Put a fork in the idea of saving a few billions of dollars on California High-Speed Rail by switching from the Palmdale alignment to the I-5 alignment through the Grapevine. The HSR Authority conducted a new study and found that, after fiddling with the parameters to create the maximally bad result for the Grapevine alignment, the Grapevine alignment does not save money. Go to page 39-40 to see how convoluted the studied Grapevine option is. This is driven not by geotechnical considerations, but by political ones: the owners of Tejon Ranch, which covers much of the area of study, oppose HSR through their property. Even so, the base cost of the Grapevine is $13.5 billion, versus $15 billion for Palmdale; this difference was papered over by fudging a risk adjustment factor. As commenter Jon explains,
Having skimmed through the study, a few points come to mind:
1) The length of the I-5 route has increased largely due to the requirement to diverge from the current route east of Bakersfield rather than bypass Bakersfield to the west. I’m sure this requirement is driven by a desire to get the Frseno – Bakersfield EIR/EIS certified in time to start construction on the ICS. What would the effect of a west Bakersfield bypass be on the cost and travel time of an I-5 route?
2) The cheapest and fastest I-5 route bisected the proposed Tejon Ranch, but the study didn’t take this route forward to detailed analysis. Instead they analyzed a ‘considerably more expensive and slower’ route which cuts right through Lebec, in order to avoid the ‘significant cost and schedule risk’ involved in bisecting the Tejon Ranch. How fast and expensive would the I-5 route through the Tejon Ranch have been? How difficult would it be to permit this route?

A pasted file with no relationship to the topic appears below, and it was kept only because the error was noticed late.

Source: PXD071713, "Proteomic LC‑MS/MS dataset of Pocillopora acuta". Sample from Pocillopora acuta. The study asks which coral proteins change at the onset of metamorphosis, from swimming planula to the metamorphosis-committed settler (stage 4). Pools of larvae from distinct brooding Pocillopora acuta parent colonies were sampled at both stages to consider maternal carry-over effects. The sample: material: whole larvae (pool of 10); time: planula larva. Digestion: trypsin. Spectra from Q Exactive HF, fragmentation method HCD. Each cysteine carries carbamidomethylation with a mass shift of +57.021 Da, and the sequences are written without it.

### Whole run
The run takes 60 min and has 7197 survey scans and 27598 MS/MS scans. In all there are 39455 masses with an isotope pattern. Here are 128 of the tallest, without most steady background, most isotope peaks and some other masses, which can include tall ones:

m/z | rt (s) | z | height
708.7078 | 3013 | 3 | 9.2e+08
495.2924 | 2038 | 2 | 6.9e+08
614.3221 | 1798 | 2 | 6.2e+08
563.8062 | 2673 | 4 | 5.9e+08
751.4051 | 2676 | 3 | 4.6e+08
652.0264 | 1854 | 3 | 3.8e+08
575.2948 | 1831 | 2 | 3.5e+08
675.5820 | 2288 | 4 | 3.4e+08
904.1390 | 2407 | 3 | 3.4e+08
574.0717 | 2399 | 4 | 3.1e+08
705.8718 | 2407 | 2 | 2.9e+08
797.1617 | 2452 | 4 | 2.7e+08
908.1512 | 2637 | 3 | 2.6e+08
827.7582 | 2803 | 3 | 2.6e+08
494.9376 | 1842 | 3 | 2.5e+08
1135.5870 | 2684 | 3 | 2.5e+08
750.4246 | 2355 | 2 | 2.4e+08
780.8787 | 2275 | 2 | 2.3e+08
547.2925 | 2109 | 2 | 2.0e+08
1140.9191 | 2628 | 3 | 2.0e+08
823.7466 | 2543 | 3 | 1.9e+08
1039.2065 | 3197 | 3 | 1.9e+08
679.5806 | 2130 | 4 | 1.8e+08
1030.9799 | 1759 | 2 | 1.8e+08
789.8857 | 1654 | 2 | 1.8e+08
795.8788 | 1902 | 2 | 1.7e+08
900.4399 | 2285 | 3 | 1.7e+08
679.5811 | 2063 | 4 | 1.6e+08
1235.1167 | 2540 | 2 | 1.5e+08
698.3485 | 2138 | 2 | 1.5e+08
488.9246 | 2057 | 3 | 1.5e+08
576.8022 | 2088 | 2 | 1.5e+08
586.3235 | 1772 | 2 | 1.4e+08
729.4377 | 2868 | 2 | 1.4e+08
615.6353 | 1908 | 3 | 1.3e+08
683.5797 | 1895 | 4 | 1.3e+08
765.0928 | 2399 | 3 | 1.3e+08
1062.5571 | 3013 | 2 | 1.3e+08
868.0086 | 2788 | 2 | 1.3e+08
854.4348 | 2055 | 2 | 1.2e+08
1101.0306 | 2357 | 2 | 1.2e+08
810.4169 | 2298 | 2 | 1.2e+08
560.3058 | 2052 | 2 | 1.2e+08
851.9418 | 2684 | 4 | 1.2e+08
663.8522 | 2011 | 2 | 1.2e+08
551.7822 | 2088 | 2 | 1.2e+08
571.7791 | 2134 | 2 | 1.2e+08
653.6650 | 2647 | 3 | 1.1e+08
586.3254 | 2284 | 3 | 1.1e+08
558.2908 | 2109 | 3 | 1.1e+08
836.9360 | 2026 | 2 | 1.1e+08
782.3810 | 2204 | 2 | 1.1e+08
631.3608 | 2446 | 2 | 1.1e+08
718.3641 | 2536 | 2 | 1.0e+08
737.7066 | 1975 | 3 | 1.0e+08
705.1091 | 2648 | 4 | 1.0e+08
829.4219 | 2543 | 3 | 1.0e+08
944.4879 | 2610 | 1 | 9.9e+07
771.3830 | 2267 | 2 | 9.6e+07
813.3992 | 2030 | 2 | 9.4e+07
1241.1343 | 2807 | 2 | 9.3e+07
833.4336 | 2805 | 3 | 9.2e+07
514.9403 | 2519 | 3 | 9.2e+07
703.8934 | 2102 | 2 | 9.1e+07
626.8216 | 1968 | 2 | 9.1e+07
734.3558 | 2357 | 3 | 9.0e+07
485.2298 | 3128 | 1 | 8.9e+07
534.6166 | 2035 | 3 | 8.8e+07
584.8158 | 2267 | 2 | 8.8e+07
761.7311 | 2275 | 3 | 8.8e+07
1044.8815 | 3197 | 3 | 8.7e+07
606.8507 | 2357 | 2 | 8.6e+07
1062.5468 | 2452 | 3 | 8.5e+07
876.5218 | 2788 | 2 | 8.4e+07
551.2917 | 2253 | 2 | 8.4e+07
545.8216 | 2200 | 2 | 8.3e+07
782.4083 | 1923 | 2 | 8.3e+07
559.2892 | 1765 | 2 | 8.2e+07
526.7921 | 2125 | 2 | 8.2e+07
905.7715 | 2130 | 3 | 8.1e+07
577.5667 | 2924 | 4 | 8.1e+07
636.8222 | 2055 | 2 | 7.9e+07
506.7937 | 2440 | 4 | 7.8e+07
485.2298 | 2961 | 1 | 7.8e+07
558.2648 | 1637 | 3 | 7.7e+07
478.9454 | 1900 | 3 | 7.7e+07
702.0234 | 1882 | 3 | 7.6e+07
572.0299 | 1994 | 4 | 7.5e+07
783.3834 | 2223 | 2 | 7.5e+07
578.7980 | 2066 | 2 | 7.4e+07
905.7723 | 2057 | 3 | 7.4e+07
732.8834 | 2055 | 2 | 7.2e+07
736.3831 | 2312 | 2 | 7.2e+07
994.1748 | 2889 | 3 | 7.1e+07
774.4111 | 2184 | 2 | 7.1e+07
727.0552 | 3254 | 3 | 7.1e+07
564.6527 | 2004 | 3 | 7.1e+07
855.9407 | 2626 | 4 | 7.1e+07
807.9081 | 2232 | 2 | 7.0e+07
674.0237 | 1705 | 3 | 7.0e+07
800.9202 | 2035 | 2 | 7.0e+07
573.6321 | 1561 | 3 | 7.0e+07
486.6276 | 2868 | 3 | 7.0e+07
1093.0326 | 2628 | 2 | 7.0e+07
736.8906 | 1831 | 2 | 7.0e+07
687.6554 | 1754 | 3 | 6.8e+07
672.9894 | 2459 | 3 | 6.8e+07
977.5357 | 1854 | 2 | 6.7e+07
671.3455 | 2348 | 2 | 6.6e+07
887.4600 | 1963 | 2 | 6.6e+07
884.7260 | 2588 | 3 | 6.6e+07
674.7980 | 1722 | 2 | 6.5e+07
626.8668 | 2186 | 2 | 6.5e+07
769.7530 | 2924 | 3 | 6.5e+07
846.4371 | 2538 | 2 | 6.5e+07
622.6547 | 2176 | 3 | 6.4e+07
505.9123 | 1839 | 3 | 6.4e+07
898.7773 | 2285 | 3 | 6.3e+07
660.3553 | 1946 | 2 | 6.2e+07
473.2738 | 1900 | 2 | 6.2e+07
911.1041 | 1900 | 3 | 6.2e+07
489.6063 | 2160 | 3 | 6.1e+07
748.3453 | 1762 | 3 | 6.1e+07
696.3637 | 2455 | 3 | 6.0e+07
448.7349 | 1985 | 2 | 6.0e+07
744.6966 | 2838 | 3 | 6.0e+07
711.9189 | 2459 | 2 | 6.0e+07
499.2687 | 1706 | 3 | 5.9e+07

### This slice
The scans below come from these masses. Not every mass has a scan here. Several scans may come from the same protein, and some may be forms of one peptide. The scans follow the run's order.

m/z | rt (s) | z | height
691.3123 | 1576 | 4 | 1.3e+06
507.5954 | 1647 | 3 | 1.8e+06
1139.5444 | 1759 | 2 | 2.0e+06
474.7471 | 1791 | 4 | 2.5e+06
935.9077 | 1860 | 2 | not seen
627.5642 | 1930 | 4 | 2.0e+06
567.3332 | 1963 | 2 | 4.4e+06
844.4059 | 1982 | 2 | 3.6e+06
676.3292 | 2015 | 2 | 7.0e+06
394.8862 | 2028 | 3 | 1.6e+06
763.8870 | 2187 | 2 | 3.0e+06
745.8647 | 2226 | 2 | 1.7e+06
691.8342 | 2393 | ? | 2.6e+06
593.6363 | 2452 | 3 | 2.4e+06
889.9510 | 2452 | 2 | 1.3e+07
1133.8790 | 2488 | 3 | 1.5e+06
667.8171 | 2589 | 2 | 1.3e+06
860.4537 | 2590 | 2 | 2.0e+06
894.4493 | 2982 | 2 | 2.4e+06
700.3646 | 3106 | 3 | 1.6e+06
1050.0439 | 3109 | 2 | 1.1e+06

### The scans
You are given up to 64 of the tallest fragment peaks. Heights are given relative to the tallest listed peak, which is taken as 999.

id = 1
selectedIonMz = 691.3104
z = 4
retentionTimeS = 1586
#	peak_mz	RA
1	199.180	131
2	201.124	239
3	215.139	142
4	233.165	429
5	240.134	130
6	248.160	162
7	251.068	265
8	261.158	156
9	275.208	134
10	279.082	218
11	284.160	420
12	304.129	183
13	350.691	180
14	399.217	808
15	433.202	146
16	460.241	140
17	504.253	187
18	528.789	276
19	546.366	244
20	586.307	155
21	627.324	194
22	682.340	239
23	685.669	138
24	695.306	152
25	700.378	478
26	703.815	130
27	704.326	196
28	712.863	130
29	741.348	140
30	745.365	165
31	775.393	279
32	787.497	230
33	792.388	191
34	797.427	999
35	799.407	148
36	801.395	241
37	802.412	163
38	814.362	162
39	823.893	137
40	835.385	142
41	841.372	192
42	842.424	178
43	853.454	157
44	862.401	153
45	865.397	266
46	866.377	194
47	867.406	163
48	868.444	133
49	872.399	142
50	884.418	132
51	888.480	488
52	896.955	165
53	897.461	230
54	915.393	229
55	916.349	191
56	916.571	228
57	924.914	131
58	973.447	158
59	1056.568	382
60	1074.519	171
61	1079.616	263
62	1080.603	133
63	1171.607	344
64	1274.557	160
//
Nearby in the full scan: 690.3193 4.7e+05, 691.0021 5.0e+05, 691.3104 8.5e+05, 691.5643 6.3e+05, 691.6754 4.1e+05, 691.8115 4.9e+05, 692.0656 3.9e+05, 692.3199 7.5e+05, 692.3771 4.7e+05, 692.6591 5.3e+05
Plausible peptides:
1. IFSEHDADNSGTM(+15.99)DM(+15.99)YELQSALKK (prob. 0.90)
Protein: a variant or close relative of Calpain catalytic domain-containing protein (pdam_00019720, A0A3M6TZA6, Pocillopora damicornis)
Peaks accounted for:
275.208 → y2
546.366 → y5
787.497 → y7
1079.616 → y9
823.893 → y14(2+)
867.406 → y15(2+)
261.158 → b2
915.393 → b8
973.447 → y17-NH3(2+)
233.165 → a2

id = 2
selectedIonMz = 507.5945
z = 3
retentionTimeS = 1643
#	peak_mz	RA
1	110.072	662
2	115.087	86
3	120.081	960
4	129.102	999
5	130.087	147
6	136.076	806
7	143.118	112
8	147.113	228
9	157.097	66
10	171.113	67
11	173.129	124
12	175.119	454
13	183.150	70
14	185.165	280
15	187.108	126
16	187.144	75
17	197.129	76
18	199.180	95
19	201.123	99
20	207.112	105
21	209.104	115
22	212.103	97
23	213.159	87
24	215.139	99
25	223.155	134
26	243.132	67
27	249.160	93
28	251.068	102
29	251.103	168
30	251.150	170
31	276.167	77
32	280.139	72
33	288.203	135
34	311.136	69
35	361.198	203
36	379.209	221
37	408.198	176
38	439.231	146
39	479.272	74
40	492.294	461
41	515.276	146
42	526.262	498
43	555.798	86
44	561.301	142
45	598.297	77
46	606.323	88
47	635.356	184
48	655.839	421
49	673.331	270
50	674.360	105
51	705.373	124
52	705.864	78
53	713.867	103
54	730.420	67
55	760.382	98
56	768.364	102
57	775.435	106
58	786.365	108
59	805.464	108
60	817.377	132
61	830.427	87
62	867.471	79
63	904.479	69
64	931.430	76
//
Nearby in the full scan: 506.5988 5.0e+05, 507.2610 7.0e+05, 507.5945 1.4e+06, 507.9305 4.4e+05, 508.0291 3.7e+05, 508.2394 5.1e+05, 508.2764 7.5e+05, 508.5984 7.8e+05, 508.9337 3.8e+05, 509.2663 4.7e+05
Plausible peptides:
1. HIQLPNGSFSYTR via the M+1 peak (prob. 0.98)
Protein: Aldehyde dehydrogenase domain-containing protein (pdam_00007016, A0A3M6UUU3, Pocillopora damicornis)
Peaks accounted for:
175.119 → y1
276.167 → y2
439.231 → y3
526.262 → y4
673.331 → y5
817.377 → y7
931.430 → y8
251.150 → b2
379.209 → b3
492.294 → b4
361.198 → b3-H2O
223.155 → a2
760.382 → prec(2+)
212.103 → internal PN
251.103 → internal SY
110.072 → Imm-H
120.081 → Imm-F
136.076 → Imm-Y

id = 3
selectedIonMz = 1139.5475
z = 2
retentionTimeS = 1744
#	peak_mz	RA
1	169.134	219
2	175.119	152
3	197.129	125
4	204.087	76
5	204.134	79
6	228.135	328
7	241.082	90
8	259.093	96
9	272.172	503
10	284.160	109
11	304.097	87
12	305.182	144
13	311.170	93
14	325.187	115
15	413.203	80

3) Also the risk adjustment to account for the 5% design- this seems to be an obvious fudge. You can see everything they changed in Appendix B. What is the justification for increasing the risk allocation for real estate from 20% to 40%, for example?
Despite the potentially large cost difference, the HSR Authority is loathe to use eminent domain, even when the cost is much smaller than the alternative. Something similar happened in the Central Valley, when the initial plan to hew to existing transportation corridors became untenable as it became clear it would require many viaducts and grade separations, and only after value engineering has the cost overrun been limited by running around unserved cities. With a less positive result, it’s happened repeatedly on the Peninsula, for example with the substandard San Bruno grade separation project.
The problem here is that no value engineering is possible unless the I-5 option is kept open. Thus it’s important for us as good transit activists to demand that the HSR Authority engineer both options to learn more about the risk, allowing eventually for the cheapest and most reliable option to be picked.